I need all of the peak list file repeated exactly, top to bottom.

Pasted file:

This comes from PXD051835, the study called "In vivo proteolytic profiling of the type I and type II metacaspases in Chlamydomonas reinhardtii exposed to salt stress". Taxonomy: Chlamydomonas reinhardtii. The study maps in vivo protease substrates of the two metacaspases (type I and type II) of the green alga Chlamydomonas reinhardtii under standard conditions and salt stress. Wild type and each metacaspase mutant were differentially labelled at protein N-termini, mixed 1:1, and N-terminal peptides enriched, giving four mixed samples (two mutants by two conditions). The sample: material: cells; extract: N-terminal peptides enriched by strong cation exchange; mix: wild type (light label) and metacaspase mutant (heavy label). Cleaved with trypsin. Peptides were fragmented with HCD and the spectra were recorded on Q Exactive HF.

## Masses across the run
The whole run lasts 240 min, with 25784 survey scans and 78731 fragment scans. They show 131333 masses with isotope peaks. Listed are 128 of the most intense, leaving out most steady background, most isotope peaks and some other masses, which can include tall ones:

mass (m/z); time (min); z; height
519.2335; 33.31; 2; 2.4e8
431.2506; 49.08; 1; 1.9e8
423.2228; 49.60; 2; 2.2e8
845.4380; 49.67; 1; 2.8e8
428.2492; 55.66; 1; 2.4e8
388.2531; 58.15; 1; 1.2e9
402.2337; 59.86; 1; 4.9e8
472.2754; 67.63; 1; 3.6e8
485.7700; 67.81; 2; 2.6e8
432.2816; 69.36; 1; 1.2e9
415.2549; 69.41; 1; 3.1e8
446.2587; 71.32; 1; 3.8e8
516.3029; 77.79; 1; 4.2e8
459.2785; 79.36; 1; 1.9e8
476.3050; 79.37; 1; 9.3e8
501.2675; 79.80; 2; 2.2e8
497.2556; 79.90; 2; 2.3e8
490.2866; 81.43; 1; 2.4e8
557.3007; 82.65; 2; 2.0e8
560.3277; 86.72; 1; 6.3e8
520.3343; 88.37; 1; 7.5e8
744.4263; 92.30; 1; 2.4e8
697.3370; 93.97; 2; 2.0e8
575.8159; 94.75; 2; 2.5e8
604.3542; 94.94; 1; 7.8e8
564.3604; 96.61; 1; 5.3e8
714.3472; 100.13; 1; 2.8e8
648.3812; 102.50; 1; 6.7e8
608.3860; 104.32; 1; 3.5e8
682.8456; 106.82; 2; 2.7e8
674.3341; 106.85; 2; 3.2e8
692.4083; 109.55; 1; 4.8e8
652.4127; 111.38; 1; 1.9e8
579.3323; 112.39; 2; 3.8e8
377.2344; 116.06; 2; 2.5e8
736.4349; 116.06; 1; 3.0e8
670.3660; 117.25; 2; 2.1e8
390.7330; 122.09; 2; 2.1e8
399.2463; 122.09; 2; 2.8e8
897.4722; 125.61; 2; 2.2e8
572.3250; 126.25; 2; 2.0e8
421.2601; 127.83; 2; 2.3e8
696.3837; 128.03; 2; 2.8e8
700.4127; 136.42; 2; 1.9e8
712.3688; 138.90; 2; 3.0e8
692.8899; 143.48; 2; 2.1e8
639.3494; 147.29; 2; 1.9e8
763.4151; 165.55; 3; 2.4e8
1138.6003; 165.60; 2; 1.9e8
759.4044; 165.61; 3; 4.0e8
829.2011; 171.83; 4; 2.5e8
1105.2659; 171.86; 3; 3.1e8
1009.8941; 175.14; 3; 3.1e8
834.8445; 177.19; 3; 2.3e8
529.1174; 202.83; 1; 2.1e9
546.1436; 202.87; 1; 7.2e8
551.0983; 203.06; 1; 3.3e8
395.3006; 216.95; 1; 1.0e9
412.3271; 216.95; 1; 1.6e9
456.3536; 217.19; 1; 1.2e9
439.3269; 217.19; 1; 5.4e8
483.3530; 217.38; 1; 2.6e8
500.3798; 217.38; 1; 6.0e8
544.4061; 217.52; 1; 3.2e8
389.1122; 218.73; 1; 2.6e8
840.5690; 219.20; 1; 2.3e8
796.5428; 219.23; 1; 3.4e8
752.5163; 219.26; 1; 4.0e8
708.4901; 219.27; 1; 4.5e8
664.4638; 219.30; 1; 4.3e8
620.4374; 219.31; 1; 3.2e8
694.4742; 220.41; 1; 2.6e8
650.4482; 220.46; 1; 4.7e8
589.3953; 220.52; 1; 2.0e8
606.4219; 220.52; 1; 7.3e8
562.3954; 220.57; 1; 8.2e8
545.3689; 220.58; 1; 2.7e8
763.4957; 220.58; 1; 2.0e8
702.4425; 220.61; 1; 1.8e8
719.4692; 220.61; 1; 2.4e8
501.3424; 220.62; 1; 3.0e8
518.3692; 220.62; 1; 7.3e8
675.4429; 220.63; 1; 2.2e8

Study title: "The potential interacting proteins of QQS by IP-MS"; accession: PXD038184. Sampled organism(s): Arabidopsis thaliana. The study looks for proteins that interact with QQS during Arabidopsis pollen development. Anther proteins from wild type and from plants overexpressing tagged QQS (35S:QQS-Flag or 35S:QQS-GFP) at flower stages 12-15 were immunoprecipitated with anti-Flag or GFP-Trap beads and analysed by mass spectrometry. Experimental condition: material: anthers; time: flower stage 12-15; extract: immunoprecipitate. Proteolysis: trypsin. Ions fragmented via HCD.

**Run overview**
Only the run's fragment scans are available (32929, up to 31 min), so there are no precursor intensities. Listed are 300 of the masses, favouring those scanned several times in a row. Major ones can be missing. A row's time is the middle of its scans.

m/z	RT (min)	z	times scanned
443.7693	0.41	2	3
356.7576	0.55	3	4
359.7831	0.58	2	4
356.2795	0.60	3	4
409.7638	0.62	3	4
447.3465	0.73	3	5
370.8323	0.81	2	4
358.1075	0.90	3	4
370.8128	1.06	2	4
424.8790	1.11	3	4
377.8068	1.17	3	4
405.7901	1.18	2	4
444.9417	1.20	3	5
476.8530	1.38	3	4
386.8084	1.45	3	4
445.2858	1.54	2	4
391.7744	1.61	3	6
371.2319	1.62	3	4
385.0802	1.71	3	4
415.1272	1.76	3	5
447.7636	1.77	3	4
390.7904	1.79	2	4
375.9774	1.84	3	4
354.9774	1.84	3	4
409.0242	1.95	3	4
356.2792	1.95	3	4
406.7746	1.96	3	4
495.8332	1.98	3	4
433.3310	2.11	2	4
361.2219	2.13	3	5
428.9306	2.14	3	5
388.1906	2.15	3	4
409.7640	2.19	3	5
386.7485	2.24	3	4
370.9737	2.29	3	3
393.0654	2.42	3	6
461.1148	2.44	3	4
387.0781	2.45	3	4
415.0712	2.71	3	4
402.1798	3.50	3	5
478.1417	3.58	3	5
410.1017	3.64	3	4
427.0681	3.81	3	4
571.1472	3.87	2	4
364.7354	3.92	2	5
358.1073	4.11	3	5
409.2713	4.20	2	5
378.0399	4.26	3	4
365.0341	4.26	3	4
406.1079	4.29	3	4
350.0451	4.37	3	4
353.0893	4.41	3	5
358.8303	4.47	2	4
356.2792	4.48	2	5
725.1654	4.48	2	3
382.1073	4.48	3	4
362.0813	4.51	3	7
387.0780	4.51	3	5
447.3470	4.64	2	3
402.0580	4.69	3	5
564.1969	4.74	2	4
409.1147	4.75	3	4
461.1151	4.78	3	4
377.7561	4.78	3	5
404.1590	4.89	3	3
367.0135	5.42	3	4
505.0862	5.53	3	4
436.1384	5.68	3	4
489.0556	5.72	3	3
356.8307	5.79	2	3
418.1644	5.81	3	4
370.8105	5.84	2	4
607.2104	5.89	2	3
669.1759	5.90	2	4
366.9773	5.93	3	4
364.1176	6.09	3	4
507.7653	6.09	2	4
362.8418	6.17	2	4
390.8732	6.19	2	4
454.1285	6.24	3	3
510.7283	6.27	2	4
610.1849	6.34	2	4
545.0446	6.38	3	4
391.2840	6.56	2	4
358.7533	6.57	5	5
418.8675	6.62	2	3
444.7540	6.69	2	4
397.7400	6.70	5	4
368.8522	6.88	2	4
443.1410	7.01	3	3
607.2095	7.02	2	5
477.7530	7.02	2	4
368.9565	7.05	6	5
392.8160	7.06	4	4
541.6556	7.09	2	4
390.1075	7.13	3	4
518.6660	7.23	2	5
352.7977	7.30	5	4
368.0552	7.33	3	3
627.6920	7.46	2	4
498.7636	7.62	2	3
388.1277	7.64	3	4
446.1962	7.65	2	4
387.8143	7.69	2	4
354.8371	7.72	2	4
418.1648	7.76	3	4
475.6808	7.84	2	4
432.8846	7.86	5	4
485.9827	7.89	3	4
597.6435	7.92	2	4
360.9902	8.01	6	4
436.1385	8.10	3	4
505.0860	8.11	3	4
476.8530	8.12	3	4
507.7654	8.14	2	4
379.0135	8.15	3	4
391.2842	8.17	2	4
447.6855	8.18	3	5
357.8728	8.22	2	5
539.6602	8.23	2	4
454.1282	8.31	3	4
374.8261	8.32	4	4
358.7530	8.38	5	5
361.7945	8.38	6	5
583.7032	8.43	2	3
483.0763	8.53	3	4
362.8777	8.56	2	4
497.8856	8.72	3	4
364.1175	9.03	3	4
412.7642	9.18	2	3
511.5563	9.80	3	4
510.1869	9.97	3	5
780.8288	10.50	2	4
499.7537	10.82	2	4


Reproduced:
This comes from PXD051835, the study called "In vivo proteolytic profiling of the type I and type II metacaspases in Chlamydomonas reinhardtii exposed to salt stress". Taxonomy: Chlamydomonas reinhardtii. The study maps in vivo protease substrates of the two metacaspases (type I and type II) of the green alga Chlamydomonas reinhardtii under standard conditions and salt stress. Wild type and each metacaspase mutant were differentially labelled at protein N-termini, mixed 1:1, and N-terminal peptides enriched, giving four mixed samples (two mutants by two conditions). The sample: material: cells; extract: N-terminal peptides enriched by strong cation exchange; mix: wild type (light label) and metacaspase mutant (heavy label). Cleaved with trypsin. Peptides were fragmented with HCD and the spectra were recorded on Q Exactive HF.

## Masses across the run
The whole run lasts 240 min, with 25784 survey scans and 78731 fragment scans. They show 131333 masses with isotope peaks. Listed are 128 of the most intense, leaving out most steady background, most isotope peaks and some other masses, which can include tall ones:

mass (m/z); time (min); z; height
519.2335; 33.31; 2; 2.4e8
431.2506; 49.08; 1; 1.9e8
423.2228; 49.60; 2; 2.2e8
845.4380; 49.67; 1; 2.8e8
428.2492; 55.66; 1; 2.4e8
388.2531; 58.15; 1; 1.2e9
402.2337; 59.86; 1; 4.9e8
472.2754; 67.63; 1; 3.6e8
485.7700; 67.81; 2; 2.6e8
432.2816; 69.36; 1; 1.2e9
415.2549; 69.41; 1; 3.1e8
446.2587; 71.32; 1; 3.8e8
516.3029; 77.79; 1; 4.2e8
459.2785; 79.36; 1; 1.9e8
476.3050; 79.37; 1; 9.3e8
501.2675; 79.80; 2; 2.2e8
497.2556; 79.90; 2; 2.3e8
490.2866; 81.43; 1; 2.4e8
557.3007; 82.65; 2; 2.0e8
560.3277; 86.72; 1; 6.3e8
520.3343; 88.37; 1; 7.5e8
744.4263; 92.30; 1; 2.4e8
697.3370; 93.97; 2; 2.0e8
575.8159; 94.75; 2; 2.5e8
604.3542; 94.94; 1; 7.8e8
564.3604; 96.61; 1; 5.3e8
714.3472; 100.13; 1; 2.8e8
648.3812; 102.50; 1; 6.7e8
608.3860; 104.32; 1; 3.5e8
682.8456; 106.82; 2; 2.7e8
674.3341; 106.85; 2; 3.2e8
692.4083; 109.55; 1; 4.8e8
652.4127; 111.38; 1; 1.9e8
579.3323; 112.39; 2; 3.8e8
377.2344; 116.06; 2; 2.5e8
736.4349; 116.06; 1; 3.0e8
670.3660; 117.25; 2; 2.1e8
390.7330; 122.09; 2; 2.1e8
399.2463; 122.09; 2; 2.8e8
897.4722; 125.61; 2; 2.2e8
572.3250; 126.25; 2; 2.0e8
421.2601; 127.83; 2; 2.3e8
696.3837; 128.03; 2; 2.8e8
700.4127; 136.42; 2; 1.9e8
712.3688; 138.90; 2; 3.0e8
692.8899; 143.48; 2; 2.1e8
639.3494; 147.29; 2; 1.9e8
763.4151; 165.55; 3; 2.4e8
1138.6003; 165.60; 2; 1.9e8
759.4044; 165.61; 3; 4.0e8
829.2011; 171.83; 4; 2.5e8
1105.2659; 171.86; 3; 3.1e8
1009.8941; 175.14; 3; 3.1e8
834.8445; 177.19; 3; 2.3e8
529.1174; 202.83; 1; 2.1e9
546.1436; 202.87; 1; 7.2e8
551.0983; 203.06; 1; 3.3e8
395.3006; 216.95; 1; 1.0e9
412.3271; 216.95; 1; 1.6e9
456.3536; 217.19; 1; 1.2e9
439.3269; 217.19; 1; 5.4e8
483.3530; 217.38; 1; 2.6e8
500.3798; 217.38; 1; 6.0e8
544.4061; 217.52; 1; 3.2e8
389.1122; 218.73; 1; 2.6e8
840.5690; 219.20; 1; 2.3e8
796.5428; 219.23; 1; 3.4e8
752.5163; 219.26; 1; 4.0e8
708.4901; 219.27; 1; 4.5e8
664.4638; 219.30; 1; 4.3e8
620.4374; 219.31; 1; 3.2e8
694.4742; 220.41; 1; 2.6e8
650.4482; 220.46; 1; 4.7e8
589.3953; 220.52; 1; 2.0e8
606.4219; 220.52; 1; 7.3e8
562.3954; 220.57; 1; 8.2e8
545.3689; 220.58; 1; 2.7e8
763.4957; 220.58; 1; 2.0e8
702.4425; 220.61; 1; 1.8e8
719.4692; 220.61; 1; 2.4e8
501.3424; 220.62; 1; 3.0e8
518.3692; 220.62; 1; 7.3e8
675.4429; 220.63; 1; 2.2e8

Study title: "The potential interacting proteins of QQS by IP-MS"; accession: PXD038184. Sampled organism(s): Arabidopsis thaliana. The study looks for proteins that interact with QQS during Arabidopsis pollen development. Anther proteins from wild type and from plants overexpressing tagged QQS (35S:QQS-Flag or 35S:QQS-GFP) at flower stages 12-15 were immunoprecipitated with anti-Flag or GFP-Trap beads and analysed by mass spectrometry. Experimental condition: material: anthers; time: flower stage 12-15; extract: immunoprecipitate. Proteolysis: trypsin. Ions fragmented via HCD.

**Run overview**
Only the run's fragment scans are available (32929, up to 31 min), so there are no precursor intensities. Listed are 300 of the masses, favouring those scanned several times in a row. Major ones can be missing. A row's time is the middle of its scans.

m/z	RT (min)	z	times scanned
443.7693	0.41	2	3
356.7576	0.55	3	4
359.7831	0.58	2	4
356.2795	0.60	3	4
409.7638	0.62	3	4
447.3465	0.73	3	5
370.8323	0.81	2	4
358.1075	0.90	3	4
370.8128	1.06	2	4
424.8790	1.11	3	4
377.8068	1.17	3	4
405.7901	1.18	2	4
444.9417	1.20	3	5
476.8530	1.38	3	4
386.8084	1.45	3	4
445.2858	1.54	2	4
391.7744	1.61	3	6
371.2319	1.62	3	4
385.0802	1.71	3	4
415.1272	1.76	3	5
447.7636	1.77	3	4
390.7904	1.79	2	4
375.9774	1.84	3	4
354.9774	1.84	3	4
409.0242	1.95	3	4
356.2792	1.95	3	4
406.7746	1.96	3	4
495.8332	1.98	3	4
433.3310	2.11	2	4
361.2219	2.13	3	5
428.9306	2.14	3	5
388.1906	2.15	3	4
409.7640	2.19	3	5
386.7485	2.24	3	4
370.9737	2.29	3	3
393.0654	2.42	3	6
461.1148	2.44	3	4
387.0781	2.45	3	4
415.0712	2.71	3	4
402.1798	3.50	3	5
478.1417	3.58	3	5
410.1017	3.64	3	4
427.0681	3.81	3	4
571.1472	3.87	2	4
364.7354	3.92	2	5
358.1073	4.11	3	5
409.2713	4.20	2	5
378.0399	4.26	3	4
365.0341	4.26	3	4
406.1079	4.29	3	4
350.0451	4.37	3	4
353.0893	4.41	3	5
358.8303	4.47	2	4
356.2792	4.48	2	5
725.1654	4.48	2	3
382.1073	4.48	3	4
362.0813	4.51	3	7
387.0780	4.51	3	5
447.3470	4.64	2	3
402.0580	4.69	3	5
564.1969	4.74	2	4
409.1147	4.75	3	4
461.1151	4.78	3	4
377.7561	4.78	3	5
404.1590	4.89	3	3
367.0135	5.42	3	4
505.0862	5.53	3	4
436.1384	5.68	3	4
489.0556	5.72	3	3
356.8307	5.79	2	3
418.1644	5.81	3	4
370.8105	5.84	2	4
607.2104	5.89	2	3
669.1759	5.90	2	4
366.9773	5.93	3	4
364.1176	6.09	3	4
507.7653	6.09	2	4
362.8418	6.17	2	4
390.8732	6.19	2	4
454.1285	6.24	3	3
510.7283	6.27	2	4
610.1849	6.34	2	4
545.0446	6.38	3	4
391.2840	6.56	2	4
358.7533	6.57	5	5
418.8675	6.62	2	3
444.7540	6.69	2	4
397.7400	6.70	5	4
368.8522	6.88	2	4
443.1410	7.01	3	3
607.2095	7.02	2	5
477.7530	7.02	2	4
368.9565	7.05	6	5
392.8160	7.06	4	4
541.6556	7.09	2	4
390.1075	7.13	3	4
518.6660	7.23	2	5
352.7977	7.30	5	4
368.0552	7.33	3	3
627.6920	7.46	2	4
498.7636	7.62	2	3
388.1277	7.64	3	4
446.1962	7.65	2	4
387.8143	7.69	2	4
354.8371	7.72	2	4
418.1648	7.76	3	4
475.6808	7.84	2	4
432.8846	7.86	5	4
485.9827	7.89	3	4
597.6435	7.92	2	4
360.9902	8.01	6	4
436.1385	8.10	3	4
505.0860	8.11	3	4
476.8530	8.12	3	4
507.7654	8.14	2	4
379.0135	8.15	3	4
391.2842	8.17	2	4
447.6855	8.18	3	5
357.8728	8.22	2	5
539.6602	8.23	2	4
454.1282	8.31	3	4
374.8261	8.32	4	4
358.7530	8.38	5	5
361.7945	8.38	6	5
583.7032	8.43	2	3
483.0763	8.53	3	4
362.8777	8.56	2	4
497.8856	8.72	3	4
364.1175	9.03	3	4
412.7642	9.18	2	3
511.5563	9.80	3	4
510.1869	9.97	3	5
780.8288	10.50	2	4
499.7537	10.82	2	4